“I’m so sorry, Ben! I’m so sorry! I don’t understand how this could have happened! It’s not . . . I did exactly what I was supposed to! I don’t know how it would have just fallen out! I don’t! I don’t!”
Ben grabbed me. By this time he had put his underwear back on. I was still naked as he clutched me.
“It’s going to be okay,” he said. “We have plenty of options.” to me, when a man tells you that you have options, he means you can get an abortion.
“No, Ben,” I said. “I can’t do that. I can’t. not . . . not when it’s yours.”
Ben started laughing. Which was weird because there was nothing funny about it.
“That’s not what I meant. at all. and I agree. We won’t do that.”
“Oh,” I said. “then what are you talking about?”
“Well, we don’t know how long it’s been gone, right?”
I shook my head, embarrassed. this was completely my fault. How could I be so incredibly careless?
“So, we can get the morning after pill for this one. But we might not be out of the woods for anything days ago.”
“So, if it ends up that next month, your period is late and you are pregnant, then I’m going to grab your hand and take you with me to the courthouse right across the street from your office. We’re getting a marriage license and I will marry you right then and there in front of the judge.that doesn’t scare me. diapers scare me. But spending my life with you doesn’t scare me. not one bit.and trust me, I do not want a baby right now. We can’t afford it. We don’t have a lot of time. We don’t have the resources. But you bet your f**king ass that if you’re pregnant, we will figure out a way to make it work and we’ll look back on it and say that you losing that nuvaring was the smartest thing we ever did. so don’t cry. don’t stress. Whatever happens happens. I’m here. I’m not going anywhere. We are in this together and we will be fine.”
No one had ever said that to me before. I didn’t know what to say.
“Does that work for you? I want to make sure you feel the same way,” he said.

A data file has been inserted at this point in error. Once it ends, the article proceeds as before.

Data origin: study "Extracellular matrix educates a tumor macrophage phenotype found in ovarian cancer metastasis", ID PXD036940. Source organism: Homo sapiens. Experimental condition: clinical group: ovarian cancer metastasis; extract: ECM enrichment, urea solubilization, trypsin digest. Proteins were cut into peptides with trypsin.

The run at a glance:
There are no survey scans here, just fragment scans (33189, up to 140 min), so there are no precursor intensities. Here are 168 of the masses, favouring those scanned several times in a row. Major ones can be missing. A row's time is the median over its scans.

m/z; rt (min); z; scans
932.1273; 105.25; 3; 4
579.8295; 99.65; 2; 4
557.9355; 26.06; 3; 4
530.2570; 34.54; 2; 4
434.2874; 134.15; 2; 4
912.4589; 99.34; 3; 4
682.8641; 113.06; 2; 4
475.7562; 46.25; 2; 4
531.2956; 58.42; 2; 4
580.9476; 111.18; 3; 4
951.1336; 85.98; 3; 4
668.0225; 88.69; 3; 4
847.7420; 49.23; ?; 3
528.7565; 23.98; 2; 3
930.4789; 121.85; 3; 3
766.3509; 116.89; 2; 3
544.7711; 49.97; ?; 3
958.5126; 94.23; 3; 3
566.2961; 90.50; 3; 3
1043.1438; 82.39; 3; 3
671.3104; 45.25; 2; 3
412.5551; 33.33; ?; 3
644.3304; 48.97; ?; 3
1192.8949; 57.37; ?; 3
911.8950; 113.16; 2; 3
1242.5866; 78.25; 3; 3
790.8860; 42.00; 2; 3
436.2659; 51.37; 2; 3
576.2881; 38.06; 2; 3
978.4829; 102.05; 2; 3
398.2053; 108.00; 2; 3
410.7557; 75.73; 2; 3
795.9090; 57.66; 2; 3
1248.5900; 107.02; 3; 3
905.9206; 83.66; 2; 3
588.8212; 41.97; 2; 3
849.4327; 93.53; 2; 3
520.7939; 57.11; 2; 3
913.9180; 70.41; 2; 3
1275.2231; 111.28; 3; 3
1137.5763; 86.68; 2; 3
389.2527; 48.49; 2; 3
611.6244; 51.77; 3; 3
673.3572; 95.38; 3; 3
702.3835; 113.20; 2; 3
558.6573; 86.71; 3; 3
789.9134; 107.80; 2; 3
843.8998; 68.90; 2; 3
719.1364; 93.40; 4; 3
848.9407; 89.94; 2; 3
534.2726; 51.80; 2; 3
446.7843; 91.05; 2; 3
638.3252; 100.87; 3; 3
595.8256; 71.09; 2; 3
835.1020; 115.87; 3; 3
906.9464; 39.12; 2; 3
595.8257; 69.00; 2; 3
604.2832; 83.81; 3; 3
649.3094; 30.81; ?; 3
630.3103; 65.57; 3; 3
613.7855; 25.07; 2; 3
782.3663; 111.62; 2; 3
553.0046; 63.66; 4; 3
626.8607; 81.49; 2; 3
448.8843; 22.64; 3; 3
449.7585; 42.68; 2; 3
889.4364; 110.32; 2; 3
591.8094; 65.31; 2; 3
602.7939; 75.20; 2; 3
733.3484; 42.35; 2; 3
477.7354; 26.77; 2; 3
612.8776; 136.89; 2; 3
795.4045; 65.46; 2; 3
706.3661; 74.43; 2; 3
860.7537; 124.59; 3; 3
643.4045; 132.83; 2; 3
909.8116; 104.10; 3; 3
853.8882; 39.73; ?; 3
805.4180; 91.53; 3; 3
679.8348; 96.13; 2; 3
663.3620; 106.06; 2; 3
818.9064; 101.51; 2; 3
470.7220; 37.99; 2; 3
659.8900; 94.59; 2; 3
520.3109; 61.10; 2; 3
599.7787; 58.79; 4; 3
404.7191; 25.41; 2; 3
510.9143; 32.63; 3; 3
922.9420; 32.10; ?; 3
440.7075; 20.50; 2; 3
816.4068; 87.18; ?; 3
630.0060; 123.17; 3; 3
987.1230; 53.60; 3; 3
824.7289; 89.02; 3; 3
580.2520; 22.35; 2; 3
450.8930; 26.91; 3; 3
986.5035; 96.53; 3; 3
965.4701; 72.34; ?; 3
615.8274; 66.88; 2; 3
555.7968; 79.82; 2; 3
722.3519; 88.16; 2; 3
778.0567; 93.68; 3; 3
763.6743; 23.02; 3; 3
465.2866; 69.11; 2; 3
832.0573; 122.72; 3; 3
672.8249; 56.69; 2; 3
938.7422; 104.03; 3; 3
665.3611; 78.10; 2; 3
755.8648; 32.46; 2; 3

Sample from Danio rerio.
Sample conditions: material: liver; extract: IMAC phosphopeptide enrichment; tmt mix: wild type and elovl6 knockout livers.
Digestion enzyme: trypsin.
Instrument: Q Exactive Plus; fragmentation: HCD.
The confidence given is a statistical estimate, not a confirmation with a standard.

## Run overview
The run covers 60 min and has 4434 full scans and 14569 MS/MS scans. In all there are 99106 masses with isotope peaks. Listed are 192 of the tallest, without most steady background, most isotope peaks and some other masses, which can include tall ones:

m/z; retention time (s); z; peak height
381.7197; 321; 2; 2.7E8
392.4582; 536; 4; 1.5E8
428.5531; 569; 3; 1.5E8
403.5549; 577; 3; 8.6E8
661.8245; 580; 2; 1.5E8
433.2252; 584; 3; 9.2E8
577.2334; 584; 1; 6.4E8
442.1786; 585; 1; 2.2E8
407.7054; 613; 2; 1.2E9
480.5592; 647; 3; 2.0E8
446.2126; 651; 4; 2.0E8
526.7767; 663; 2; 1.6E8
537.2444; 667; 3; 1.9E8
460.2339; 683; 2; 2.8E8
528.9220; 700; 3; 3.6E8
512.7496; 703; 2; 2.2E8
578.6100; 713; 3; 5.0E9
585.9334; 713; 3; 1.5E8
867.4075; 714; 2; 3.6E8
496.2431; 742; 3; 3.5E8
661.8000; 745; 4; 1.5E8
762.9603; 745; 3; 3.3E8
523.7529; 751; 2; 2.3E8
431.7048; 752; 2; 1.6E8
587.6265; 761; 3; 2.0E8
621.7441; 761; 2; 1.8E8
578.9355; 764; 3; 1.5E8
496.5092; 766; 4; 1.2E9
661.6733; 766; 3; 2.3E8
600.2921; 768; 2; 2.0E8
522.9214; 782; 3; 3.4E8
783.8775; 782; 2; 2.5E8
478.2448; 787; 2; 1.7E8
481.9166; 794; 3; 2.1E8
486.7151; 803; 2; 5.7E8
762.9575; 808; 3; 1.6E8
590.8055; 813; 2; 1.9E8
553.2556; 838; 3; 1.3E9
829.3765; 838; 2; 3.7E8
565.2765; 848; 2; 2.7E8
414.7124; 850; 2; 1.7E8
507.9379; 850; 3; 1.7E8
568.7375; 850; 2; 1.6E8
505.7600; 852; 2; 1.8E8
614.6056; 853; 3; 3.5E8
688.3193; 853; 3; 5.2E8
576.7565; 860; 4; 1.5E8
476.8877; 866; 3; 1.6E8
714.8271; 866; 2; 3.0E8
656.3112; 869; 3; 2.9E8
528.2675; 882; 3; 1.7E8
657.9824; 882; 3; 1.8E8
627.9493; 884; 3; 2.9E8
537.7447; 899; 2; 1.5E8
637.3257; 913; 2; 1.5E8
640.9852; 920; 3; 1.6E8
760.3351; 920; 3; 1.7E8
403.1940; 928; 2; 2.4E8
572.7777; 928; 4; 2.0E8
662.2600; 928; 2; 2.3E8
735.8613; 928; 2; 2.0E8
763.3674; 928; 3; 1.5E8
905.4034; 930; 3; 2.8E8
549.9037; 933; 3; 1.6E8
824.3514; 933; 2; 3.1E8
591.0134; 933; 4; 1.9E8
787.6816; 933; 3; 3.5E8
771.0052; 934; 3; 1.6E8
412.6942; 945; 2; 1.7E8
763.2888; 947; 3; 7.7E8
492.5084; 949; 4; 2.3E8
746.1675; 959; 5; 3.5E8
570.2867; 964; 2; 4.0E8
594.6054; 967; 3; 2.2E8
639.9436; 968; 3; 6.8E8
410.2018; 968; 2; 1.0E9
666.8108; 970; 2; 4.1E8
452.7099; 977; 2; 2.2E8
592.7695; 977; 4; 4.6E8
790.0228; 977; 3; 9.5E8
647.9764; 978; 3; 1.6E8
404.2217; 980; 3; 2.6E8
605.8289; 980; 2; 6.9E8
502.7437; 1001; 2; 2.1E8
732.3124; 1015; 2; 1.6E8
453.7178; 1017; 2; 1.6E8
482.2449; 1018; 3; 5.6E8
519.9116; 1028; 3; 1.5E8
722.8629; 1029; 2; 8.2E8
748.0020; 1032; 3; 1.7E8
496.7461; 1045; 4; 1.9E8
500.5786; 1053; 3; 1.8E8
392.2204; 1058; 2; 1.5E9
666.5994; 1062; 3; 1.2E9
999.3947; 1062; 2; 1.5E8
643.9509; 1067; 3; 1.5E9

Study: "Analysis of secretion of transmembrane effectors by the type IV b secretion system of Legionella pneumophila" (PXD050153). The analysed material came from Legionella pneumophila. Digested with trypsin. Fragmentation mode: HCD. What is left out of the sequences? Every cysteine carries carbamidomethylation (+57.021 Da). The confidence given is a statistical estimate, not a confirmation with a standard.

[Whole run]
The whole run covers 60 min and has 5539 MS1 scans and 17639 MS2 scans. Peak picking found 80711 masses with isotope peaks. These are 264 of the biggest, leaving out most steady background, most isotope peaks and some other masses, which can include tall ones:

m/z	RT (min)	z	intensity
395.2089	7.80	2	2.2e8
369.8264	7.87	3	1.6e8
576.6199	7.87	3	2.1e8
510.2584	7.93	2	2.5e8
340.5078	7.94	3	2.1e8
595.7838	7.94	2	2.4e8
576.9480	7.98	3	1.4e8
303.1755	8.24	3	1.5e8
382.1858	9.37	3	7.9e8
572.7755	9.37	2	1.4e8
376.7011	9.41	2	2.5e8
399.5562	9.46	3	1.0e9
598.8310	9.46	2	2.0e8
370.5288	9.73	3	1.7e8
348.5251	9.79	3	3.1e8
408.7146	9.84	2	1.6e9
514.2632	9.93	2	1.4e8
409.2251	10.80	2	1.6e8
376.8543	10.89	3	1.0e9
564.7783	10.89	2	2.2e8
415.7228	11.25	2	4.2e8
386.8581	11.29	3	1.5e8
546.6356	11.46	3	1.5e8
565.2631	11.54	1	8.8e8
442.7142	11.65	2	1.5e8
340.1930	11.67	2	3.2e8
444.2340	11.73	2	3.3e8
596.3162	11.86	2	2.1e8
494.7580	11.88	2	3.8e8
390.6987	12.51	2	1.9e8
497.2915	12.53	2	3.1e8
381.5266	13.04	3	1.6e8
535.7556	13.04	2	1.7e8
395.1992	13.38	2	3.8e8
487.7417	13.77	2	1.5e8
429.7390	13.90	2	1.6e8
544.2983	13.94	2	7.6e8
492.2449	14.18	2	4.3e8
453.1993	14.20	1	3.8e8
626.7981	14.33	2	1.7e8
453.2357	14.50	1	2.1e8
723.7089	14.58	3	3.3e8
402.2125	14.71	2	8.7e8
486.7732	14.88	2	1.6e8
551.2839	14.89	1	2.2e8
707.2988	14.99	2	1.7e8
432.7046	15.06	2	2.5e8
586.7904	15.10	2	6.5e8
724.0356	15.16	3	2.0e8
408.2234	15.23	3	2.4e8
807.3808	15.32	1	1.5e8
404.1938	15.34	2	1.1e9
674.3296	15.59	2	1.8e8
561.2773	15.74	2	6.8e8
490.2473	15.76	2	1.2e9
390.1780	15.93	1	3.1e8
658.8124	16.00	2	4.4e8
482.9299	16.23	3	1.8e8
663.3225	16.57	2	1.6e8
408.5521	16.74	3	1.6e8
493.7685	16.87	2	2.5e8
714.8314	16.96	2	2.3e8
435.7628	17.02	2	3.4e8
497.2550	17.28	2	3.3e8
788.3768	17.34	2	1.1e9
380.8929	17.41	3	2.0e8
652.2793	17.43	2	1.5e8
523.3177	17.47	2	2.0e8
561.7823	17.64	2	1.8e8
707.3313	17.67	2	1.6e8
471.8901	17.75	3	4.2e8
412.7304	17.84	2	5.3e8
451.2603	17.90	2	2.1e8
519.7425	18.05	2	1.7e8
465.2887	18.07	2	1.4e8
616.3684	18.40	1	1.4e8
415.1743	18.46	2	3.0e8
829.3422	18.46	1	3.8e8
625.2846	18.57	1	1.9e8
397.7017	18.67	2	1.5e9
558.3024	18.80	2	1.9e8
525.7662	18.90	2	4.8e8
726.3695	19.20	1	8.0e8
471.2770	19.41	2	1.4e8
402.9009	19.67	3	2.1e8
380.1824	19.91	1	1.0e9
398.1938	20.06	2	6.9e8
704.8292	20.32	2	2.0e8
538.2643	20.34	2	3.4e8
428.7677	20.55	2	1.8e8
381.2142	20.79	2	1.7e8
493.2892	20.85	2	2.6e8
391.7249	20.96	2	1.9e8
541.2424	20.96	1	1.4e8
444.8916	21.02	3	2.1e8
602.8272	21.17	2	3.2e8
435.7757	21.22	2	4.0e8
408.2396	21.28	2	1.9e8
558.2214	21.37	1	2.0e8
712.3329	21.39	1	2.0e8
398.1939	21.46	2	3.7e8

“Okay. Just for the record, I hope you’re not pregnant because—” He started laughing. “I am not ready to be a dad.”
“Me neither,” I said and then corrected myself. “to be a mom, I mean.” It was quiet for a while. “When is your lease up?” I asked.
“It’s month to month.” He smiled.
“I think you should move in.”
“I thought you’d never ask.”
And then, for some masochistic and stupid reason, we had sex again.
I am sitting in the bathroom, not sure what to do. My period is nowhere to be found. and for the first time since Ben died, I find myself excited about something. scared, for sure. nervous, most definitely. I am anxious in every conceivable interpretation of the word.
What if I’m pregnant? Maybe my life with Ben isn’t over. Maybe
Ben is here. Ben could be living inside me. Maybe our relationship isn’t a ghost. What if my relationship with Ben is a tangible piece of the world? What if Ben is soon to be living and breathing again?
I run to the pharmacy down the street, the very same one that Ben biked to when he was getting my cereal. normally, I avoid this street, I avoid this store, but I have to know. I have to know as soon as possible whether this is real. I know that having a baby won’t solve anything, but it could make this better. It could make this easier. It will mean that Ben will never truly leave my life. I yearn for that feeling so badly that I can’t take my usual detour. I take the most direct route.
I run past the intersection where I lost him, the intersection that fractured my life from one long joyride to a series of days, hours, and minutes that are insufferable. as I fly through the crosswalk, I hear a small crunch under my feet and I am too scared to look down. If I see a Fruity pebble, I might just drop to the middle of the road, willing cars to run me over, and I can’t do that now. I might have a baby inside me.
I get into the pharmacy and I run right past the food section. I know that it was the last place Ben did anything. I know he stood in that aisle and he picked a box of cereal. I can’t look at it. I head to the family planning aisle and I buy four boxes of pregnancy tests. I rush to the cashier and tap my foot impatiently as the line moves slowly and inconsistently.